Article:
Golden Rim teams up with Teck Resources in Chile copper project

Australia’s Golden Rim Resources (ASX: GMR) has executed an option and joint venture agreement with Teck Resources (TSX: TECK.A | TECK.B) (NYSE: TECK), […]
The Loreto region hosts the world’s largest known concentration of major porphyry copper and molybdenum deposits. (Image courtesy of Golden Rim Resources.)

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Australia’s Golden Rim Resources (ASX: GMR) has executed an option and joint venture agreement with Teck Resources (TSX: TECK.A | TECK.B) (NYSE: TECK), Canada’s largest diversified miner, to develop the Loreto copper project in Chile.

The asset is located 120 km north of Teck’s Quebrada Blanca, the miner’s main growth project, and it is surrounded by operations run by BHP and Codelco, two of the world’s largest mining companies, Golden Rim said.

The deal grants Teck’s subsidiary Teck Chile options to earn up to a 75% interest in Loreto by providing Golden Rim with US$600,000 in staged cash payments. The Vancouver-based miner will also have to spend US$17 million on exploration.

“Golden Rim believes that Loreto could well represent the last unexplored outcropping Oligocene-Eocene porphyry system in northern Chile,” managing director Craig Mackay said in the statement.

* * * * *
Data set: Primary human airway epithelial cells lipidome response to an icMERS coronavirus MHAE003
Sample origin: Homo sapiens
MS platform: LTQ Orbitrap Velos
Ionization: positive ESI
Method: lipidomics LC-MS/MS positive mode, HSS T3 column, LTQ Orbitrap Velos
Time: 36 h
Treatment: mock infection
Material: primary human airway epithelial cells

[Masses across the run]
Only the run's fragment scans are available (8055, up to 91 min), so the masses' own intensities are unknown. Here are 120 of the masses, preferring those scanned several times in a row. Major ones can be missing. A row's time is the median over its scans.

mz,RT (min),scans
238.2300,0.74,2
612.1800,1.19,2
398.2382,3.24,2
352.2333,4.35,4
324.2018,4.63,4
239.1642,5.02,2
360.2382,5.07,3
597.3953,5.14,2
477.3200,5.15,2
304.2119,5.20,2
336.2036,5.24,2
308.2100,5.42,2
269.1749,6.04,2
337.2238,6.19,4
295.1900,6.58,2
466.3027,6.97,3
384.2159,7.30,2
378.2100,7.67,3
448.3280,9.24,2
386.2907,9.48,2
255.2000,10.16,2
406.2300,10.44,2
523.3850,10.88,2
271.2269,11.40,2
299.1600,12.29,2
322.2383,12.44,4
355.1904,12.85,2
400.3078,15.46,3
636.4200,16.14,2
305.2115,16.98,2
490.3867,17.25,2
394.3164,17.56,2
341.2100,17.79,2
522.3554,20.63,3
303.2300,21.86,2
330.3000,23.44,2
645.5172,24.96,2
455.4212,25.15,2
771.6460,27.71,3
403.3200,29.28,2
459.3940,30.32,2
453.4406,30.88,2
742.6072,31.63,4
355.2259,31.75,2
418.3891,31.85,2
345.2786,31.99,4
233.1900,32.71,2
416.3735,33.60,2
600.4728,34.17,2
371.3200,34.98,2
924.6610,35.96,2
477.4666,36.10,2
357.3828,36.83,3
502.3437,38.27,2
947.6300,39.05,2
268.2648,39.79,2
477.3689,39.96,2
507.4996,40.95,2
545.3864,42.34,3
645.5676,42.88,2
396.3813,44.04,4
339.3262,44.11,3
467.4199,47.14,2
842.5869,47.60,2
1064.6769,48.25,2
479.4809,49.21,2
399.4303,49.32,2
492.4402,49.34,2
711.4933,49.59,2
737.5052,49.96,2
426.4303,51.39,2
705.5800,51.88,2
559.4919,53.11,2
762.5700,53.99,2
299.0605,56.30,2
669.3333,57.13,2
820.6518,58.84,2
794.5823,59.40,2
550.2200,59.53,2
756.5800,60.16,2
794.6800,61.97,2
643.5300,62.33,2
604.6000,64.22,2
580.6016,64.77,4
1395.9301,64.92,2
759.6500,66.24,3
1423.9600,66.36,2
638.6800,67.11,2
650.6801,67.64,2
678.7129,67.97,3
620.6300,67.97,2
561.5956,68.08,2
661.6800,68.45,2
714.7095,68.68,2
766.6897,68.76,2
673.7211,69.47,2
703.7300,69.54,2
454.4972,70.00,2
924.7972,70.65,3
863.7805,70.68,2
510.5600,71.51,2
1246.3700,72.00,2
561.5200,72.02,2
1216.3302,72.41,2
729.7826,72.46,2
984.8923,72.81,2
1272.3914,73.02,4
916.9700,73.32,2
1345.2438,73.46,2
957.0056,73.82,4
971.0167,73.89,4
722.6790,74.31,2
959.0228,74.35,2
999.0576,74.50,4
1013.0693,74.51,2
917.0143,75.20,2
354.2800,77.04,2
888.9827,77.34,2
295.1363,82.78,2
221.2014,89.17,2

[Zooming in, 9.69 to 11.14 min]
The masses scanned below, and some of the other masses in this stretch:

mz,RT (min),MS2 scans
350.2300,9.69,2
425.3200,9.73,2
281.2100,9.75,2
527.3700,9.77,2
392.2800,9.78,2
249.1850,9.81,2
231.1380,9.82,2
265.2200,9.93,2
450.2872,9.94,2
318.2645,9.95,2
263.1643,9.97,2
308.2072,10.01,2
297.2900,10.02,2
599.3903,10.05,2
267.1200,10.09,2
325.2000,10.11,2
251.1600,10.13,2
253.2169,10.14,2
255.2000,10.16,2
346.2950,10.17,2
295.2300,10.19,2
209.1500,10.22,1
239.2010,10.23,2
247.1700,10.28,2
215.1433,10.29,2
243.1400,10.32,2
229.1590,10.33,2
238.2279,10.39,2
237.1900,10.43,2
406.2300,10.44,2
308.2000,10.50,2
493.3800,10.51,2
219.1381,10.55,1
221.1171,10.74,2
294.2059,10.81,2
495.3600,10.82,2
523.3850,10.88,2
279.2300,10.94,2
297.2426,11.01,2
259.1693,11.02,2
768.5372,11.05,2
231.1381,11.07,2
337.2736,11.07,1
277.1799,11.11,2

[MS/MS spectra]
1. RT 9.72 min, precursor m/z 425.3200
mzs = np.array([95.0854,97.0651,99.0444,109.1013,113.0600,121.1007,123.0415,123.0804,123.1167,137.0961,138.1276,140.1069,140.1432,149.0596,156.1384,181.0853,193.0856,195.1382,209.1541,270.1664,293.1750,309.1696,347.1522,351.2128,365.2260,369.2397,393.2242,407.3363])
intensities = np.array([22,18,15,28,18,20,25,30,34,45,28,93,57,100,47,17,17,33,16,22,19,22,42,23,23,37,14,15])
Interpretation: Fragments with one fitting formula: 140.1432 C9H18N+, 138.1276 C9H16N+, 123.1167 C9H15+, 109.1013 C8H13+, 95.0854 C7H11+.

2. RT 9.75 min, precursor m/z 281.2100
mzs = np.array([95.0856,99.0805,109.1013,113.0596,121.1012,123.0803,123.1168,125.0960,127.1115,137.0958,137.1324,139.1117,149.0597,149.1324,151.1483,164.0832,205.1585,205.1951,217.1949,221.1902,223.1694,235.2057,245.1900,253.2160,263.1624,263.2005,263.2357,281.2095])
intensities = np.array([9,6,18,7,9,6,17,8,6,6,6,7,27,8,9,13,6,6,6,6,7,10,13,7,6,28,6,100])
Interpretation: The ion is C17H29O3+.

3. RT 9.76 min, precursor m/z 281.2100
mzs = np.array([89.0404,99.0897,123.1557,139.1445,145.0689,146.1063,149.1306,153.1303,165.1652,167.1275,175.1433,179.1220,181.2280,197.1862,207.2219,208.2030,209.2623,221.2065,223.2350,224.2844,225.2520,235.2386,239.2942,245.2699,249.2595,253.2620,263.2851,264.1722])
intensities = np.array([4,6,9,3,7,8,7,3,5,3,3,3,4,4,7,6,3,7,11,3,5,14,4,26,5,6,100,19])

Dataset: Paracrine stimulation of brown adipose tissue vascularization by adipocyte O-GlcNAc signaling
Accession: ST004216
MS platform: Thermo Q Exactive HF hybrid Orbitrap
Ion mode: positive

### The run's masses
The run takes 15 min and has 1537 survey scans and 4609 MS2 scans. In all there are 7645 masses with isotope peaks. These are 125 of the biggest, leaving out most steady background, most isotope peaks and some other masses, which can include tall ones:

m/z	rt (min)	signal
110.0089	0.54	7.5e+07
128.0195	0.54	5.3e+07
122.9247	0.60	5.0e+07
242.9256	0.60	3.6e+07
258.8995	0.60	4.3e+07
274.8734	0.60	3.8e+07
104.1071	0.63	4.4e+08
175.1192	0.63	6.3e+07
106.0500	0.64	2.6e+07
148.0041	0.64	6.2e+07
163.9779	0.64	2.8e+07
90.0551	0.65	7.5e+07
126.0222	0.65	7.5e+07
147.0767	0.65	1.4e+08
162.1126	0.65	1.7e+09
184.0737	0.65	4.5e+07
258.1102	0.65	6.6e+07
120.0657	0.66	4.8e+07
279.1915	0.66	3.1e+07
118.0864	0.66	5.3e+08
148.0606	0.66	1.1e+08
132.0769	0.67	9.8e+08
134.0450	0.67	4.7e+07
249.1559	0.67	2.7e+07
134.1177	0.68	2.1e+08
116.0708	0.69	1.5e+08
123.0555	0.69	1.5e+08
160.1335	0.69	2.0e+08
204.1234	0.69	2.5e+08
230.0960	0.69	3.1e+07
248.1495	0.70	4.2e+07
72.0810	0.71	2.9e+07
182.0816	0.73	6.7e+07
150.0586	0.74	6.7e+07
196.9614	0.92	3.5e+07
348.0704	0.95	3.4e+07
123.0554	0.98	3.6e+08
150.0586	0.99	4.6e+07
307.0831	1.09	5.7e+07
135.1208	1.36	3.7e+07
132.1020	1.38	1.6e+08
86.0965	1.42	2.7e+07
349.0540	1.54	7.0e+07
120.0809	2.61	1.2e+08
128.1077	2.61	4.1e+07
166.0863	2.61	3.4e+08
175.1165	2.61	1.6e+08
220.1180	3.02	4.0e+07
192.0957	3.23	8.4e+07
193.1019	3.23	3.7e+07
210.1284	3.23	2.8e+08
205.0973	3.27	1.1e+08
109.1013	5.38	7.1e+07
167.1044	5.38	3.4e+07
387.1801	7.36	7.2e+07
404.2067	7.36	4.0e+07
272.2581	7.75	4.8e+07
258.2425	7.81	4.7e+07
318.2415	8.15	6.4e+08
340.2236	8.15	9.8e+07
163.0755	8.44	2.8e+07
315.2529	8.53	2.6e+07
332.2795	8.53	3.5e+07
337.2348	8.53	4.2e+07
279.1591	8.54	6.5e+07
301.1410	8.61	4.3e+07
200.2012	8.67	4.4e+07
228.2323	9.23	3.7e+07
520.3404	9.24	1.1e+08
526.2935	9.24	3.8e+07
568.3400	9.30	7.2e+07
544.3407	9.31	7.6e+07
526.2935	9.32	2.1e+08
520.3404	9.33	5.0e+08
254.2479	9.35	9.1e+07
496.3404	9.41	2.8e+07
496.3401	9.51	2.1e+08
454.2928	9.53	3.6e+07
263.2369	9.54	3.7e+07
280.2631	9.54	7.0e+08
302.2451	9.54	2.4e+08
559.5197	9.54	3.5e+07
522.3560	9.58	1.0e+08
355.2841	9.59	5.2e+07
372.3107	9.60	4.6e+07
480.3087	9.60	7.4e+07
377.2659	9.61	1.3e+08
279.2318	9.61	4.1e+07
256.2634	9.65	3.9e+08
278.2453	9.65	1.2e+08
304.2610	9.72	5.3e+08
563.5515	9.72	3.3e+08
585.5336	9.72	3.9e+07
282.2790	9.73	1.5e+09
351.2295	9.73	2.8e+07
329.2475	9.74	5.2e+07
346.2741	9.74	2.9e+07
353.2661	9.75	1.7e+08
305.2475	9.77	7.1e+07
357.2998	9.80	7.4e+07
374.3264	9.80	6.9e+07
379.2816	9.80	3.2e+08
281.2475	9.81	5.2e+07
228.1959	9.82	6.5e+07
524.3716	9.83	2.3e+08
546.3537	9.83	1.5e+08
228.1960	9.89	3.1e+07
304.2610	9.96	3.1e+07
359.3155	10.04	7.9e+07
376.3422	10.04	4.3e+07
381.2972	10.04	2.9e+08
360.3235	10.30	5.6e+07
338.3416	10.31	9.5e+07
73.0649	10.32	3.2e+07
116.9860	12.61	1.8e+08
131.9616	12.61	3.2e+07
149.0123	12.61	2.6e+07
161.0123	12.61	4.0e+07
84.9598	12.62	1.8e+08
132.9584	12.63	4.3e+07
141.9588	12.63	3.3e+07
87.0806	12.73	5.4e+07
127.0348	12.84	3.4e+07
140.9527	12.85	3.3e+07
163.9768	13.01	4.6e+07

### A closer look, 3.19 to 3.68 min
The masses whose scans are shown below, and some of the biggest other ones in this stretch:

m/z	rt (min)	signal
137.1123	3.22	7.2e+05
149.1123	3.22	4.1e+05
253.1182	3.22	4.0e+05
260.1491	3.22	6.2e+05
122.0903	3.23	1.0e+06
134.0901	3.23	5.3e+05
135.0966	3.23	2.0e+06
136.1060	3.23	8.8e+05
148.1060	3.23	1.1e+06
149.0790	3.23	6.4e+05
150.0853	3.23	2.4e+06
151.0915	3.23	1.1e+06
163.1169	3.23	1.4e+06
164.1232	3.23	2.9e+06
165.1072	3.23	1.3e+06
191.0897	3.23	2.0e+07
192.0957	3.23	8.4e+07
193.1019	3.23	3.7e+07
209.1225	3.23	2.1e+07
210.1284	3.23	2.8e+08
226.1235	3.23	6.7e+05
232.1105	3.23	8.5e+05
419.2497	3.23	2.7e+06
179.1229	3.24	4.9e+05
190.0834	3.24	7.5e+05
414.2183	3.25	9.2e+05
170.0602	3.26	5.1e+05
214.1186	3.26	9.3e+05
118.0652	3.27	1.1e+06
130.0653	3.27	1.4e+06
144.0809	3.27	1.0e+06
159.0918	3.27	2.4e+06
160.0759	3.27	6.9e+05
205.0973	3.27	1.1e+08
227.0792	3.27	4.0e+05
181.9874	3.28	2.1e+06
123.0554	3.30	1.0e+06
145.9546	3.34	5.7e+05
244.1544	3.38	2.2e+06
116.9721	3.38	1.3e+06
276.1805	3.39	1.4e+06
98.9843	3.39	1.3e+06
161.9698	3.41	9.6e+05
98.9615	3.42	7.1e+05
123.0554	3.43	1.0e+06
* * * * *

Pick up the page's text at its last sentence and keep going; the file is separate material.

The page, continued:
The Loreto region hosts the world’s largest known concentration of major porphyry copper and molybdenum deposits. (Image courtesy of Golden Rim Resources.)

The company noted that mineral concessions at its adjacent Paguanta project are not included in the agreement, adding it was pursuing an alternative deal for this asset.

Teck is currently expanding its Quebrada Blanca mine in Chile. The project, dubbed Quebrada Blanca Phase 2 (QB2), is slated to begin operations in the second half of the year, doubling the company’s copper production by 2023. 

The company recently flagged costs at the almost-finished expansion could rise by up to US$500 million to between US$900 million and US$1.1 billion.

The project will allow Teck to extend the aging mine’s life by 28 years and substantially boost production to 300,000 tonnes of copper a year from 23,400 tonnes in 2017.  The mining giant is already studying a Phase 3, which will double Quebrada Blanca’s capacity to 600,000 tonnes of copper a year. The potential extension will make the mine Chile’s second-largest copper operation, after Escondida. It will also situate it among the world’s top five copper mines.

This article was originally posted on www.Mining.com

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